by Lee Adler, Wall Street Examiner
In a report released on Black Friday around 6 PM, when nobody is around, let alone paying attention, except for crazy people like me, the NY Fed posted a mea culpa on just how lousy its economic forecasts have been, a function which I had already performed over a year ago (The Fed – Clueless, Delusional, or Both?). The author of the report stated the crux of the failure thusly:
One source for such metrics is a paper by Reifschneider and Tulip (2007). They analyzed the forecast error performance of a range of public and private forecasters over 1986 to 2006 (that is, roughly the period that most economists associate with the Great Moderation in the United States).
On the basis of their analysis, one could have expected that an October 2007 forecast of real GDP growth for 2008 would be within 1.3 percentage points of the actual outcome 70 percent of the time. The New York Fed staff forecast at that time was for growth of 2.6 percent in 2008. Based on the forecast of 2.6 percent and the size of forecast errors over the Great Moderation period, one would have expected that 70 percent of the time, actual growth would be within the 1.3 to 3.9 percent range. The current estimate of actual growth in 2008 is-3.3 percent, indicating that our forecast was off by 5.9 percentage points.
Using a similar approach to Reifschneider and Tulip but including forecast errors for 2007, one would have expected that 70 percent of the time the unemployment rate in the fourth quarter of 2009 should have been within 0.7 percentage point of a forecast made in April 2008. The actual forecast error was 4.4 percentage points, equivalent to an unexpected increase of over 6 million in the number of unemployed workers. Under the erroneous assumption that the 70 percent projection error band was based on a normal distribution, this would have been a 6 standard deviation error, a very unlikely occurrence indeed.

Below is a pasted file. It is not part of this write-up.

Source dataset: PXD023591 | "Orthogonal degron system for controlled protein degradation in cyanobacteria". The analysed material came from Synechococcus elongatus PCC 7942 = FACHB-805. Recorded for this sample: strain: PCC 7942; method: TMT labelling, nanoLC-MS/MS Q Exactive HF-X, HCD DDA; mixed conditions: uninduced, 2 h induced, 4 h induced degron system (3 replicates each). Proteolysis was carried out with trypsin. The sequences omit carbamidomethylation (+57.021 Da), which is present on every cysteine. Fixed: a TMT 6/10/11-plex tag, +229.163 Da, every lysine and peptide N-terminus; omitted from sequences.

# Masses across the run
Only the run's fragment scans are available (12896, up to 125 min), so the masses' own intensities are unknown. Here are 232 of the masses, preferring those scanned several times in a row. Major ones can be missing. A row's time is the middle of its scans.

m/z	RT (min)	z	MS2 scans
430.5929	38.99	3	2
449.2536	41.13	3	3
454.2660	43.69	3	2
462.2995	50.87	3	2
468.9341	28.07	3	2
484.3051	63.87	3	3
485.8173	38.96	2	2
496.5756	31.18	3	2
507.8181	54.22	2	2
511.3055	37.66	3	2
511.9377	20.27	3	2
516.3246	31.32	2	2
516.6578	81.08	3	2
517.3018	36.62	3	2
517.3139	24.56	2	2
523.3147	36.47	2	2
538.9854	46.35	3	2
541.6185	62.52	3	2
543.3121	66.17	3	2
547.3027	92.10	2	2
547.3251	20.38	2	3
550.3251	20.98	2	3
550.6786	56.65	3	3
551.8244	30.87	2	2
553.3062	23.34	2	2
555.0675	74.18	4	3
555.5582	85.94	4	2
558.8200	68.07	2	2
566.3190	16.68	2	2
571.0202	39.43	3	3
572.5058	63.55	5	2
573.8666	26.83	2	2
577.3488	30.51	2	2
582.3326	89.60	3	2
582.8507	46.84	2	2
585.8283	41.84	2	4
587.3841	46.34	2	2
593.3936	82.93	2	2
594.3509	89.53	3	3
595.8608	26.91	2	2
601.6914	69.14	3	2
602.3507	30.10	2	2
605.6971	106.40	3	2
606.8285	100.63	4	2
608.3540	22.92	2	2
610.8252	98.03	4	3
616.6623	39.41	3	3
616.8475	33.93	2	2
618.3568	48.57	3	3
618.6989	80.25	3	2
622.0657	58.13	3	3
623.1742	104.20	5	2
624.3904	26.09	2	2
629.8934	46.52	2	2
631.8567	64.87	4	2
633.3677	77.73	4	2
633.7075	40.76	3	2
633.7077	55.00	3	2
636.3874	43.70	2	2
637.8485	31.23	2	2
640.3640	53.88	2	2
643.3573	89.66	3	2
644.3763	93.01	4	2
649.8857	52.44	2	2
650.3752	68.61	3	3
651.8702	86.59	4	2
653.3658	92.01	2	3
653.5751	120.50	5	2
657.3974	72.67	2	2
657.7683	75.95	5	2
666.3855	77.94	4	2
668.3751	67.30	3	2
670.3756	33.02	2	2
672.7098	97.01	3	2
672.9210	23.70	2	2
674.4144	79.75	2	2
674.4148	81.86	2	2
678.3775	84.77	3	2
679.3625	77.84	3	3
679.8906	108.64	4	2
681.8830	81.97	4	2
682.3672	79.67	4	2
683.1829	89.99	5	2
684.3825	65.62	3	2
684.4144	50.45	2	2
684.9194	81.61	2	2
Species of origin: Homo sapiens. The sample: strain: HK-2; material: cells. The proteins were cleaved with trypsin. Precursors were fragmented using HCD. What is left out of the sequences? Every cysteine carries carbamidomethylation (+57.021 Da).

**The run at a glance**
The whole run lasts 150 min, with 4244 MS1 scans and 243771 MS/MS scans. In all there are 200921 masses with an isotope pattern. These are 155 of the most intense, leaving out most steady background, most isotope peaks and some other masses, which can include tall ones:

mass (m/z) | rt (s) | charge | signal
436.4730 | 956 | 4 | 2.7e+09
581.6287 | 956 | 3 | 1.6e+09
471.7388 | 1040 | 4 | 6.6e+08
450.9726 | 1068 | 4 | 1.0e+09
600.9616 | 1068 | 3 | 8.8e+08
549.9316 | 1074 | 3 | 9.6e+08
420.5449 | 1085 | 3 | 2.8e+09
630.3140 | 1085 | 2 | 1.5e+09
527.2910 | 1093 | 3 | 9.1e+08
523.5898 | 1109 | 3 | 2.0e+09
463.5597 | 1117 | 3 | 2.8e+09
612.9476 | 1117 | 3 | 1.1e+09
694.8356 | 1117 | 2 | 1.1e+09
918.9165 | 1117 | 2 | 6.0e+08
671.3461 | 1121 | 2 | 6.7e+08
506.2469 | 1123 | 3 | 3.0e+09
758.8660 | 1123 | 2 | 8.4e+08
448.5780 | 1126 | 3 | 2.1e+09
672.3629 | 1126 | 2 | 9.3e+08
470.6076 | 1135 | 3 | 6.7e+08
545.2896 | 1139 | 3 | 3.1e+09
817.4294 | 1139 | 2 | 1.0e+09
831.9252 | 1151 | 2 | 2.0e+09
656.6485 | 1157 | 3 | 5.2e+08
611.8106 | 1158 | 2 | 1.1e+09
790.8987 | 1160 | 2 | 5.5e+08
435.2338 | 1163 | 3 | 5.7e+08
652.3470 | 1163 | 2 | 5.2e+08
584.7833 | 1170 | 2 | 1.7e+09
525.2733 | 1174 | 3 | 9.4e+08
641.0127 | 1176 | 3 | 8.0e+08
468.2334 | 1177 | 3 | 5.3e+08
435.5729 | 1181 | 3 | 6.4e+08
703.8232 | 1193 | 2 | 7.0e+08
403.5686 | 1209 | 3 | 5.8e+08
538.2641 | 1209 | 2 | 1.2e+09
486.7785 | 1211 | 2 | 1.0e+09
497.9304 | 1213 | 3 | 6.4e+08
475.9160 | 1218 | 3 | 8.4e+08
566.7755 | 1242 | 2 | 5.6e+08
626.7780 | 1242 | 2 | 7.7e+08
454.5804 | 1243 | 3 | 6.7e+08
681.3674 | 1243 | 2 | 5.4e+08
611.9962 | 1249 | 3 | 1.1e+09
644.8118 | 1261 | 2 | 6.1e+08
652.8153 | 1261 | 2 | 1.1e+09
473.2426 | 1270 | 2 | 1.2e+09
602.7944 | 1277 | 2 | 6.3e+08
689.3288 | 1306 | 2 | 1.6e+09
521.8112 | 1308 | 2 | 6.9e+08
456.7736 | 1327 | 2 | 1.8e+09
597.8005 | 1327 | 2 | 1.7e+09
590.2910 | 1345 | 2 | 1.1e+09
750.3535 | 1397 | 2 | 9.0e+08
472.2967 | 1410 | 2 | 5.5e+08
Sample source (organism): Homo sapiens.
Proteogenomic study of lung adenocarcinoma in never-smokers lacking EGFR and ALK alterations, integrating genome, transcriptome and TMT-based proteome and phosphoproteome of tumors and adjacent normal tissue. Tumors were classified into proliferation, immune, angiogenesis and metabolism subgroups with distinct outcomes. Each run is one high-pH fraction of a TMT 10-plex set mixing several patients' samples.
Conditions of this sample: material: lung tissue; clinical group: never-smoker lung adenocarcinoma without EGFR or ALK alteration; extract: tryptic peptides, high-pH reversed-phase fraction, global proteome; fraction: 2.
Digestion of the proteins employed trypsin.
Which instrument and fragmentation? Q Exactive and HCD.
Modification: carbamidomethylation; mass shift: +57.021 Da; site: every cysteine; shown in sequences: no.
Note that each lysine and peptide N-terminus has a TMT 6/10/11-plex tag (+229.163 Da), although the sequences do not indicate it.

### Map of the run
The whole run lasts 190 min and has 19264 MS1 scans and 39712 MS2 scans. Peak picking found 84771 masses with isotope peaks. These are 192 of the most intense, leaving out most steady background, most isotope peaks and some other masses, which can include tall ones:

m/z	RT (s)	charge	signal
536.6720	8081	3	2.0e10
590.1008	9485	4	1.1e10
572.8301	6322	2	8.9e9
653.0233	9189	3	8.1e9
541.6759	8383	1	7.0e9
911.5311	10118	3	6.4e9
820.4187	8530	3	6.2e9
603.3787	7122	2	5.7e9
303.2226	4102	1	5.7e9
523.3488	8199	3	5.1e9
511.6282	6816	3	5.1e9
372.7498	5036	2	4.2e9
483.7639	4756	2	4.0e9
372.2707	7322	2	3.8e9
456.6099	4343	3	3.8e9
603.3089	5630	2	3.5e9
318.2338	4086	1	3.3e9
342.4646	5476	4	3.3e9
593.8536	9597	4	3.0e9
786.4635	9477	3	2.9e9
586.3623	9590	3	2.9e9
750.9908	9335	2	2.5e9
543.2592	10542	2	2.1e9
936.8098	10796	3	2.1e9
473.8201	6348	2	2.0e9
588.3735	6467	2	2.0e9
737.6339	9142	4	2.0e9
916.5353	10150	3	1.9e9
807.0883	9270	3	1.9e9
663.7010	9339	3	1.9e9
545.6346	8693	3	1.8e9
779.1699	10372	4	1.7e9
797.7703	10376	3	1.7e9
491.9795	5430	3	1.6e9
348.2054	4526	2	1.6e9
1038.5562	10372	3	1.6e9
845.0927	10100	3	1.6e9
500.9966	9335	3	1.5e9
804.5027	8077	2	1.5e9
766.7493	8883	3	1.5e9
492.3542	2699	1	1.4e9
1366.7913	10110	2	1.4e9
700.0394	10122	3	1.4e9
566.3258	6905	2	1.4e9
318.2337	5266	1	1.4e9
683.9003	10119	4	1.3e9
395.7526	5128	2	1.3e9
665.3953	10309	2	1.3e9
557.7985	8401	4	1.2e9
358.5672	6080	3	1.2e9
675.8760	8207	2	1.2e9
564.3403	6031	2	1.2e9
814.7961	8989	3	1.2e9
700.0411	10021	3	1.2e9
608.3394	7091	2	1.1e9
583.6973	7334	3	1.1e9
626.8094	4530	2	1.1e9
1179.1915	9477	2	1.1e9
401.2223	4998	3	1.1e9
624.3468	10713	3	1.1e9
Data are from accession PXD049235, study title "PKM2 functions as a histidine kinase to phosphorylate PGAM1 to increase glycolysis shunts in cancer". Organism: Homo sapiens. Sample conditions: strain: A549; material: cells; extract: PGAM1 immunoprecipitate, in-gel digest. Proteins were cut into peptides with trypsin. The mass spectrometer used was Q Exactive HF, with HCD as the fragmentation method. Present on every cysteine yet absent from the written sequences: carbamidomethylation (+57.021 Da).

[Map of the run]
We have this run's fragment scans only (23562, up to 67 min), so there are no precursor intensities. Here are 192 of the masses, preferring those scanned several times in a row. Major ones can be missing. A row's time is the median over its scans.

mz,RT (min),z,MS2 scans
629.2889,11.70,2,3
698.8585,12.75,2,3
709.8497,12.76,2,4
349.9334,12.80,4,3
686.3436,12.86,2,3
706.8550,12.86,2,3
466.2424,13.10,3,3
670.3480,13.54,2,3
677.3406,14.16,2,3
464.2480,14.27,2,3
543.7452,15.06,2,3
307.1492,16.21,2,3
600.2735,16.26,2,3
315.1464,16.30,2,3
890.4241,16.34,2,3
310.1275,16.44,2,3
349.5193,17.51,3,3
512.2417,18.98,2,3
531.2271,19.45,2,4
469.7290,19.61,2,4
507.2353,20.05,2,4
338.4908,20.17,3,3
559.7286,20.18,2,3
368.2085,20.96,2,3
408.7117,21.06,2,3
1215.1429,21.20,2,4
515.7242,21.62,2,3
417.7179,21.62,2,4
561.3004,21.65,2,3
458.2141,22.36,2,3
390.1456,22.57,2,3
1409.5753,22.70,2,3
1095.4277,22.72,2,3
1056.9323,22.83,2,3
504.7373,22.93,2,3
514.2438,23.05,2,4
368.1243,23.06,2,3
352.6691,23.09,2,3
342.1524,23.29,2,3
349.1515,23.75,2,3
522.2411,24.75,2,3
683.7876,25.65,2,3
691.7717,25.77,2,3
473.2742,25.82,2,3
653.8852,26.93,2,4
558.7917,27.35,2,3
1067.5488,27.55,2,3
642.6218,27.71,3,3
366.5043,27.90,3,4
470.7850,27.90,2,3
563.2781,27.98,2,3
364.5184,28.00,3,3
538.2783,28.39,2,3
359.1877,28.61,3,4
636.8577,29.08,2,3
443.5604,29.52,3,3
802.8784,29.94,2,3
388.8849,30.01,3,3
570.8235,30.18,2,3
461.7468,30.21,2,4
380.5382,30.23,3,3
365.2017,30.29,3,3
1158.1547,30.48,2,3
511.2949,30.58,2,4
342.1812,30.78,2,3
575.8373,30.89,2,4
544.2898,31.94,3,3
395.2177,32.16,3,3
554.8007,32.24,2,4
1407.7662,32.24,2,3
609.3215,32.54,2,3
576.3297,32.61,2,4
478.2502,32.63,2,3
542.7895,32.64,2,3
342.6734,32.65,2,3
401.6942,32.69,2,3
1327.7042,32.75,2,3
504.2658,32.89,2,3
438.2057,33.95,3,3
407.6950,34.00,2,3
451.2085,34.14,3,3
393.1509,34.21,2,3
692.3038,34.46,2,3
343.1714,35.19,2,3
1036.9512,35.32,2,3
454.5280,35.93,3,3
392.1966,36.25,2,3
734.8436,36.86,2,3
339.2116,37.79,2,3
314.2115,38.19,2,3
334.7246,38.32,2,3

He then went on to enumerate the 3 big reasons the Fed had gotten it wrong:
- Misunderstanding of the housing boom. Staff analysis of the increase in house prices did not find convincing evidence of overvaluation (see, for example, McCarthy and Peach  and Himmelberg, Mayer, and Sinai ). Thus, we downplayed the risk of a substantial fall in house prices. A robust approach would have put the bar much lower than convincing evidence.
- A lack of analysis of the rapid growth of new forms of mortgage finance. Here the reliance on the assumption of efficient markets appears to have dulled our awareness of many of the risks building in financial markets in 2005-07. However, a March 2008 New York Fed staff report by Ashcraft and Schuermann provided a detailed analysis of how incentives were misaligned throughout the securitization process of subprime mortgages—meaning that the market was not functioning efficiently.
- Insufficient weight given to the powerful adverse feedback loops between the financial system and the real economy. Despite a good understanding of the risk of a financial crisis from mid-2007 onward, we were unable to fully connect the dots to real activity until 2008. Eventually, by building on the insights of Adrian and Shin (2008), we gained a better grasp of the power of these feedback loops.
He then added that perhaps the biggest reason for the failure was “complacency,” with which I heartily concur, but to which I would also add hubris and stupidity.